Cyrus has long pitched itself as the brand to beat when it comes to premium streaming. And the Cyrus Stream Xa continues that winning trend.
Ever since music streamers became a What Hi-Fi? Awards category in 2011, a Cyrus product has occupied a spot or two.
The Stream Xa, sits between preamp-packing Stream XP2 and DAC-less Stream X Signature.
It’s a Cyrus product through-and-through, not just because of its half-width aluminium casing and agricultural black-on-green display, but in its sound, too: precise, controlled and agile with an effortless musicality that can bring any genre of music to life.
Engaging and transparent, the Stream Xa has a rare knack for drawing you into a song and keeping you there.
Its honest delivery of Tchaikovsky’s Piano Concerto No.1 in B Flat Minor Op.23 is awash with perfectly placed instruments loaded with texture and subtlety.
The Cyrus’s dynamic know-how makes the most of the varying orchestration, capturing the intensity of the explosive start before picking out the subtle variations in the leading strings. Its gift for dynamics and astute accuracy make a complex track like this hard to skip.
Its presentation may be close to sanitary, but precision and organisation aren’t trades off for energy and liveliness. Feed the Stream Xa Supertramp’s Breakfast In America and the song’s giddy rhythms brim with pep and pizzazz.
The streamer launches into the intro’s catchy keyboard – each crisp note exact and punctual – and you can tell the joining instruments are being played enthusiastically.
Open and expansive, the Stream Xa’s soundstage has good spatial awareness, so the jumble of piano, trombones and brass that make up the anarchic chorus never feel cramped together.
Tonally, the Cyrus takes the middle path: the midrange is lucid and detailed between a sparkly treble that’s clear and controlled, and a tuneful, agile bass. Sounds have more body and warmth through the richer Pioneer N-70A, perhaps, but the leaner-sounding Cyrus has more solidity.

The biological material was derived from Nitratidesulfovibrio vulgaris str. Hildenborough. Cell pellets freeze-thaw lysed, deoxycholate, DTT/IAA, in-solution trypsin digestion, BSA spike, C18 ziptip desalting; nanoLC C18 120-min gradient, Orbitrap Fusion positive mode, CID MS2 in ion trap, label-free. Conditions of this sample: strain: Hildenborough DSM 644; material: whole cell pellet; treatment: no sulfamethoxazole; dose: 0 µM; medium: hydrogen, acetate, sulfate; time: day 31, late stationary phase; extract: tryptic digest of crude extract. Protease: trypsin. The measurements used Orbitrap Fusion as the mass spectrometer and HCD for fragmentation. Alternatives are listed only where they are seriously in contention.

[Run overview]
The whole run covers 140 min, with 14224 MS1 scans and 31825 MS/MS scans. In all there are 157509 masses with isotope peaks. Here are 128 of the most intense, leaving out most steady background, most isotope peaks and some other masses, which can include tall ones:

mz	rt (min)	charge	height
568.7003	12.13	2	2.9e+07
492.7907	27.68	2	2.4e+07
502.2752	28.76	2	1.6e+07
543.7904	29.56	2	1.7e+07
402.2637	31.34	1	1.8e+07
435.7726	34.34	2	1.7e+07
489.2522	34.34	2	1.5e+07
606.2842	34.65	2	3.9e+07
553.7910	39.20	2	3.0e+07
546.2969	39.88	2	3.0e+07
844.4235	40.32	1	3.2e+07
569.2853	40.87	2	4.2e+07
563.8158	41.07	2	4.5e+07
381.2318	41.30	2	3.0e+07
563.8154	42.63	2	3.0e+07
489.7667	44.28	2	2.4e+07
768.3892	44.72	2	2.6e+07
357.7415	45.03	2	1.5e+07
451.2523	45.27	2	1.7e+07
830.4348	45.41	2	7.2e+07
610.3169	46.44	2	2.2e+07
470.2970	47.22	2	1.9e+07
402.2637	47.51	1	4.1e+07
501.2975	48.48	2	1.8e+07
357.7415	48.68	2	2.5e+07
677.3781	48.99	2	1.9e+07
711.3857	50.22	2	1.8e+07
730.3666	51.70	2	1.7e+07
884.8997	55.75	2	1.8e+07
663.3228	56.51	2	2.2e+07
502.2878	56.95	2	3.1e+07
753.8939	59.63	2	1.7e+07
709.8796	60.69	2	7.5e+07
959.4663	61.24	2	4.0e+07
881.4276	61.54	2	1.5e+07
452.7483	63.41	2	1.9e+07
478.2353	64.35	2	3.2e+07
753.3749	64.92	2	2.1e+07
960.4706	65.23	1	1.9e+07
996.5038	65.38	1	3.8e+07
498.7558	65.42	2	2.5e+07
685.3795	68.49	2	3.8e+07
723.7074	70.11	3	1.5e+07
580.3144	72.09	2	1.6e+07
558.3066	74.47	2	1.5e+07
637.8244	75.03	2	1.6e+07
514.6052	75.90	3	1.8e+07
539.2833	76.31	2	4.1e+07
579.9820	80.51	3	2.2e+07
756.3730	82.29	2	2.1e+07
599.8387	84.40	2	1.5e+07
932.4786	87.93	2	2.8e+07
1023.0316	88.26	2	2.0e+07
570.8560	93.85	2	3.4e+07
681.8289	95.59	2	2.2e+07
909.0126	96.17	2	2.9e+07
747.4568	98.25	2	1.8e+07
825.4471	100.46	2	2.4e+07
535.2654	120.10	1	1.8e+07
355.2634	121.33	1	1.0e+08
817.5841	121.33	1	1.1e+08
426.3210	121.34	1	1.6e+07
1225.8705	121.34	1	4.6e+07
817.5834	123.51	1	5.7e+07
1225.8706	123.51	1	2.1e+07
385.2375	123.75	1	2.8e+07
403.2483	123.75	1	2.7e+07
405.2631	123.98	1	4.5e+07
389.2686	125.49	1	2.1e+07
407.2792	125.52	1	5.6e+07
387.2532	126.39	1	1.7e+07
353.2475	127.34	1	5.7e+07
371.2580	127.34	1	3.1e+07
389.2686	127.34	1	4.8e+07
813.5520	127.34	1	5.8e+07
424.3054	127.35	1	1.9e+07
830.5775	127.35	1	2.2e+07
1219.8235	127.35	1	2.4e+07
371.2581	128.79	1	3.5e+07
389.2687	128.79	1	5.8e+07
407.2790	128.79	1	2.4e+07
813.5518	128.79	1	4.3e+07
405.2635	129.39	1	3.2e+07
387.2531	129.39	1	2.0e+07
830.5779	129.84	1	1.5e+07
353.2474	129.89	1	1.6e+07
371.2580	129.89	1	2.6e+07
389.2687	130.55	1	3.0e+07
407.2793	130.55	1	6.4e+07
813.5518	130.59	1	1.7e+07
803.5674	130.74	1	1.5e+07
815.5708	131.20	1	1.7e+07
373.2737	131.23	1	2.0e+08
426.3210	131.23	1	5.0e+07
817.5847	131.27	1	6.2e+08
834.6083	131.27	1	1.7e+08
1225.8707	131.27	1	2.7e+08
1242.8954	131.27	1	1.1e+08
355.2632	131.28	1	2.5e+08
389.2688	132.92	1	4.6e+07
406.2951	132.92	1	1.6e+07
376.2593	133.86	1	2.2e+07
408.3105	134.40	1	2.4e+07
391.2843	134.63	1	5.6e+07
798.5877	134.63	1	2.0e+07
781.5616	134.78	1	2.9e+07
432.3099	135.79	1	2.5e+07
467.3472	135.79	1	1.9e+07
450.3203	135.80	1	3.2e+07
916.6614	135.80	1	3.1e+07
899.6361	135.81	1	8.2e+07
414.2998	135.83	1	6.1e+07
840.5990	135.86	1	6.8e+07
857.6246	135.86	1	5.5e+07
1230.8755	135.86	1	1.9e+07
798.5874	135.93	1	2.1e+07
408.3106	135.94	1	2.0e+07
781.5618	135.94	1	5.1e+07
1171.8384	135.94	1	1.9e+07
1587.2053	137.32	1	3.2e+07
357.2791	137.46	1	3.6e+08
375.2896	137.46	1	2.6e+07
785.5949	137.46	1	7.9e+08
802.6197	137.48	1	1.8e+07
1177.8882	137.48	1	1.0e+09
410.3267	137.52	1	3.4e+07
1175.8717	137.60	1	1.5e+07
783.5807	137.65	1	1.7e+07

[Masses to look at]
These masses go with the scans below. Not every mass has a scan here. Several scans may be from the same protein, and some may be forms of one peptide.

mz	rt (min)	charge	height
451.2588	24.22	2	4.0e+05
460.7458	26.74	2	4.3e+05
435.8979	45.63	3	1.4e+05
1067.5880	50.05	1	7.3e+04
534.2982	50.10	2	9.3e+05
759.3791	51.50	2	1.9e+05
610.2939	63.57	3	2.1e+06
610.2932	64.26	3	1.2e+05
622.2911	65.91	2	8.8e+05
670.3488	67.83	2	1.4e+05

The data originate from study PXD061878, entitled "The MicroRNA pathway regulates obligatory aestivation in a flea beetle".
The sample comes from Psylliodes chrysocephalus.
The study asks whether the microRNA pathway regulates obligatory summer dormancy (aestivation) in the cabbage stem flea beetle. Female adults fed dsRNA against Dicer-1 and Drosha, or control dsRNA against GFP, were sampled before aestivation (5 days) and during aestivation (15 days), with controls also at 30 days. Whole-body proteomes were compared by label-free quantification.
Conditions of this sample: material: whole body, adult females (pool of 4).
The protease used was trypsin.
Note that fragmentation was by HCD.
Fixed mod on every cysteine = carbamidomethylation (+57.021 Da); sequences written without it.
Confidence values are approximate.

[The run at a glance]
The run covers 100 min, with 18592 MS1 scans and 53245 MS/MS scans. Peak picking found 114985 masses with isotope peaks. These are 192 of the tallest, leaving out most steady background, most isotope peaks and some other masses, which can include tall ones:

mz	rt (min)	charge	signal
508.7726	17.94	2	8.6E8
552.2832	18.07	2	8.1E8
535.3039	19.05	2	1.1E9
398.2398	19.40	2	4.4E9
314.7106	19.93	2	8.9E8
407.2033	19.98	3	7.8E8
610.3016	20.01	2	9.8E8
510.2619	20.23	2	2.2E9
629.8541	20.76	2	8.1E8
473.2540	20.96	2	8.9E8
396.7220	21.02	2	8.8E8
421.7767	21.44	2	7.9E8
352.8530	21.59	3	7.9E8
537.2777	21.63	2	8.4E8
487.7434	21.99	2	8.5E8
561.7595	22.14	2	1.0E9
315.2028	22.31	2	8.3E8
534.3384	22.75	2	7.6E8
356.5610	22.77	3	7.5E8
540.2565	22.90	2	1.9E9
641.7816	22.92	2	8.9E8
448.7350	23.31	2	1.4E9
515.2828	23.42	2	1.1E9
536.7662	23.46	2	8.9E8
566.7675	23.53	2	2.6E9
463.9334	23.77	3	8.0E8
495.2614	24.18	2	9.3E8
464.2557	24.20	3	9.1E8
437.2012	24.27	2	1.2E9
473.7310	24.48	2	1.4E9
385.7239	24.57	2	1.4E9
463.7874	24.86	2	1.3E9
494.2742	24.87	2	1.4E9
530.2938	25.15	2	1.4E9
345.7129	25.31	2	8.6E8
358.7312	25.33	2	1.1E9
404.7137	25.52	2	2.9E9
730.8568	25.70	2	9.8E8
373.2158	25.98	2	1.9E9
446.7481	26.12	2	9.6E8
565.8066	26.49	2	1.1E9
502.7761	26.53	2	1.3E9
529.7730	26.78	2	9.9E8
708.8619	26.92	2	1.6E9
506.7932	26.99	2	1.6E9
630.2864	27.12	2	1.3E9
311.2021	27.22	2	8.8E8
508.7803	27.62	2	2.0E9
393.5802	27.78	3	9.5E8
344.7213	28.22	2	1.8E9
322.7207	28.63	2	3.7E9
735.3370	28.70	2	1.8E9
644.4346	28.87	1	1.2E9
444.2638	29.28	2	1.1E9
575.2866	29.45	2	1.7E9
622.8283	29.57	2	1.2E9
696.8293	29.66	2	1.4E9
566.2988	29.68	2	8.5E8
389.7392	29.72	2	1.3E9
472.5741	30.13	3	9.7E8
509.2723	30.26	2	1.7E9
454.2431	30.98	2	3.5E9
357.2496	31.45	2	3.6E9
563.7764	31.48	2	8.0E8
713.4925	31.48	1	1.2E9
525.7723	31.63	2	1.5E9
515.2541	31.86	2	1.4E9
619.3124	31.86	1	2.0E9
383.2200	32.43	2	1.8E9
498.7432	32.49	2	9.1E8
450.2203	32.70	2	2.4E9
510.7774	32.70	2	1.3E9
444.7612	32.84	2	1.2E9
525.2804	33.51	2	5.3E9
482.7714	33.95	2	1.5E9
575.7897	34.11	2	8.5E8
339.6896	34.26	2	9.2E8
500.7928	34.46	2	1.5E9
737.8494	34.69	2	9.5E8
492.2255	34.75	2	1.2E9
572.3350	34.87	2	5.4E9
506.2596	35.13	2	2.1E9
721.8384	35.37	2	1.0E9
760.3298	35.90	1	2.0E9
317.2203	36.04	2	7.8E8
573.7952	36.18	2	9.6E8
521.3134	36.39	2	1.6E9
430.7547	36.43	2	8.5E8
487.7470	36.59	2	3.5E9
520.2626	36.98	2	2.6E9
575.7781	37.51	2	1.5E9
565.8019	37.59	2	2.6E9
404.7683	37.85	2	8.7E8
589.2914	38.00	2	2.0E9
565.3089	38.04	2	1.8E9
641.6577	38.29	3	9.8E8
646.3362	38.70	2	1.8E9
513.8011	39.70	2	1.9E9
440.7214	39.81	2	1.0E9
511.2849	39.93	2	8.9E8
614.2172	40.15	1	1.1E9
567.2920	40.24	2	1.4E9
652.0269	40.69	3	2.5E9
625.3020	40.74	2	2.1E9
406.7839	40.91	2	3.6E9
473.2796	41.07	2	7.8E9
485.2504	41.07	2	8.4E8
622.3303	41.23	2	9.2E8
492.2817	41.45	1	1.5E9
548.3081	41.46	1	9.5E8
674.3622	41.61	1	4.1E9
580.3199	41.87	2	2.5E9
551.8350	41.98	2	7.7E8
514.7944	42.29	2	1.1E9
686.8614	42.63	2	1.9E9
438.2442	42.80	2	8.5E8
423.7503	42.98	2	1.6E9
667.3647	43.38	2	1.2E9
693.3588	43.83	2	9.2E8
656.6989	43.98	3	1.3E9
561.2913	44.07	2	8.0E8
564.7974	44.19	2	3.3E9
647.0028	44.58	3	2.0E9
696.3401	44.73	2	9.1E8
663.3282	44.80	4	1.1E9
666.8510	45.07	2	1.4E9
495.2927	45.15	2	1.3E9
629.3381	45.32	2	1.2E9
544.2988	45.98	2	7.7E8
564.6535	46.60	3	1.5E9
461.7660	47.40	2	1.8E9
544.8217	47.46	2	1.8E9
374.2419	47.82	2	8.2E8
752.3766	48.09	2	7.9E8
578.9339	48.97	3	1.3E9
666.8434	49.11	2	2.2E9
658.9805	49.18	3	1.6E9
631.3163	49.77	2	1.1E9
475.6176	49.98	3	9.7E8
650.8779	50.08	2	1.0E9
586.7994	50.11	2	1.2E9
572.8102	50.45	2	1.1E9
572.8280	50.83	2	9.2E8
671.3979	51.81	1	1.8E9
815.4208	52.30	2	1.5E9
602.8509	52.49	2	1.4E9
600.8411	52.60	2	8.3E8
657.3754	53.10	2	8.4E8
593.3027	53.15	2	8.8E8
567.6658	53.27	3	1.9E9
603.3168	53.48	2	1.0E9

Vocals are clear and rich in insight, the streamer really getting under the layers of the backing vocals.
Away from sound and, as the rest goes, the Stream Xa is an easy machine to figure out. It can stream files up to 24-bit/192kHz over a wi-fi network, though we’d always go down the more stable wired route.
Access to TuneIn Radio puts 100,000 internet radio stations on the map, while digital connections (three coaxial, two optical and a single Apple-friendly USB) and an internal 24-bit DAC expand compatibility to computers, USB drives and portable devices.
In true Cyrus style, there are slots to facilitate upgrades, should you wish to add the company’s PSX-R power supply for more power, clarity and detail, or an external DAC. There are also the usual MC Bus connections for universal control of a multi-machine Cyrus set-up.
Remote & app
The unit’s small, three-line display is less than ideal for browsing folders manually, so we’re glad the streamer has two decent alternatives: the Cadence app and ‘n-remote’.
Logical and intuitive, the app has a neat layout with helpful shortcuts (such as a pop-up window to flick between inputs) to make your life easier. We like how the background image is the familiar top of a Cyrus unit: nice touch.
For those who prefer the more tactile feel of a remote, the ‘n-remote’ is a thoughtfully designed, do-it-all tool with a small screen providing visual aid for navigating servers. The button layout is easy to get along with, and browsing is surprisingly speedy thanks to alphabetical shortcuts on the number keys.
We are equally happy using either control method, though you can’t use both at the same time.
The Cyrus Stream Xa’s compact design won’t be everyone’s cup of tea. But its truly entrancing sound undoubtedly will.
At the end of last year it proved the best-performing streamer at this price, bagging a well-deserved Award. In a fast-moving category, that it’s in with a good shout again this year should be all you need to know.
Read all our music streamer reviews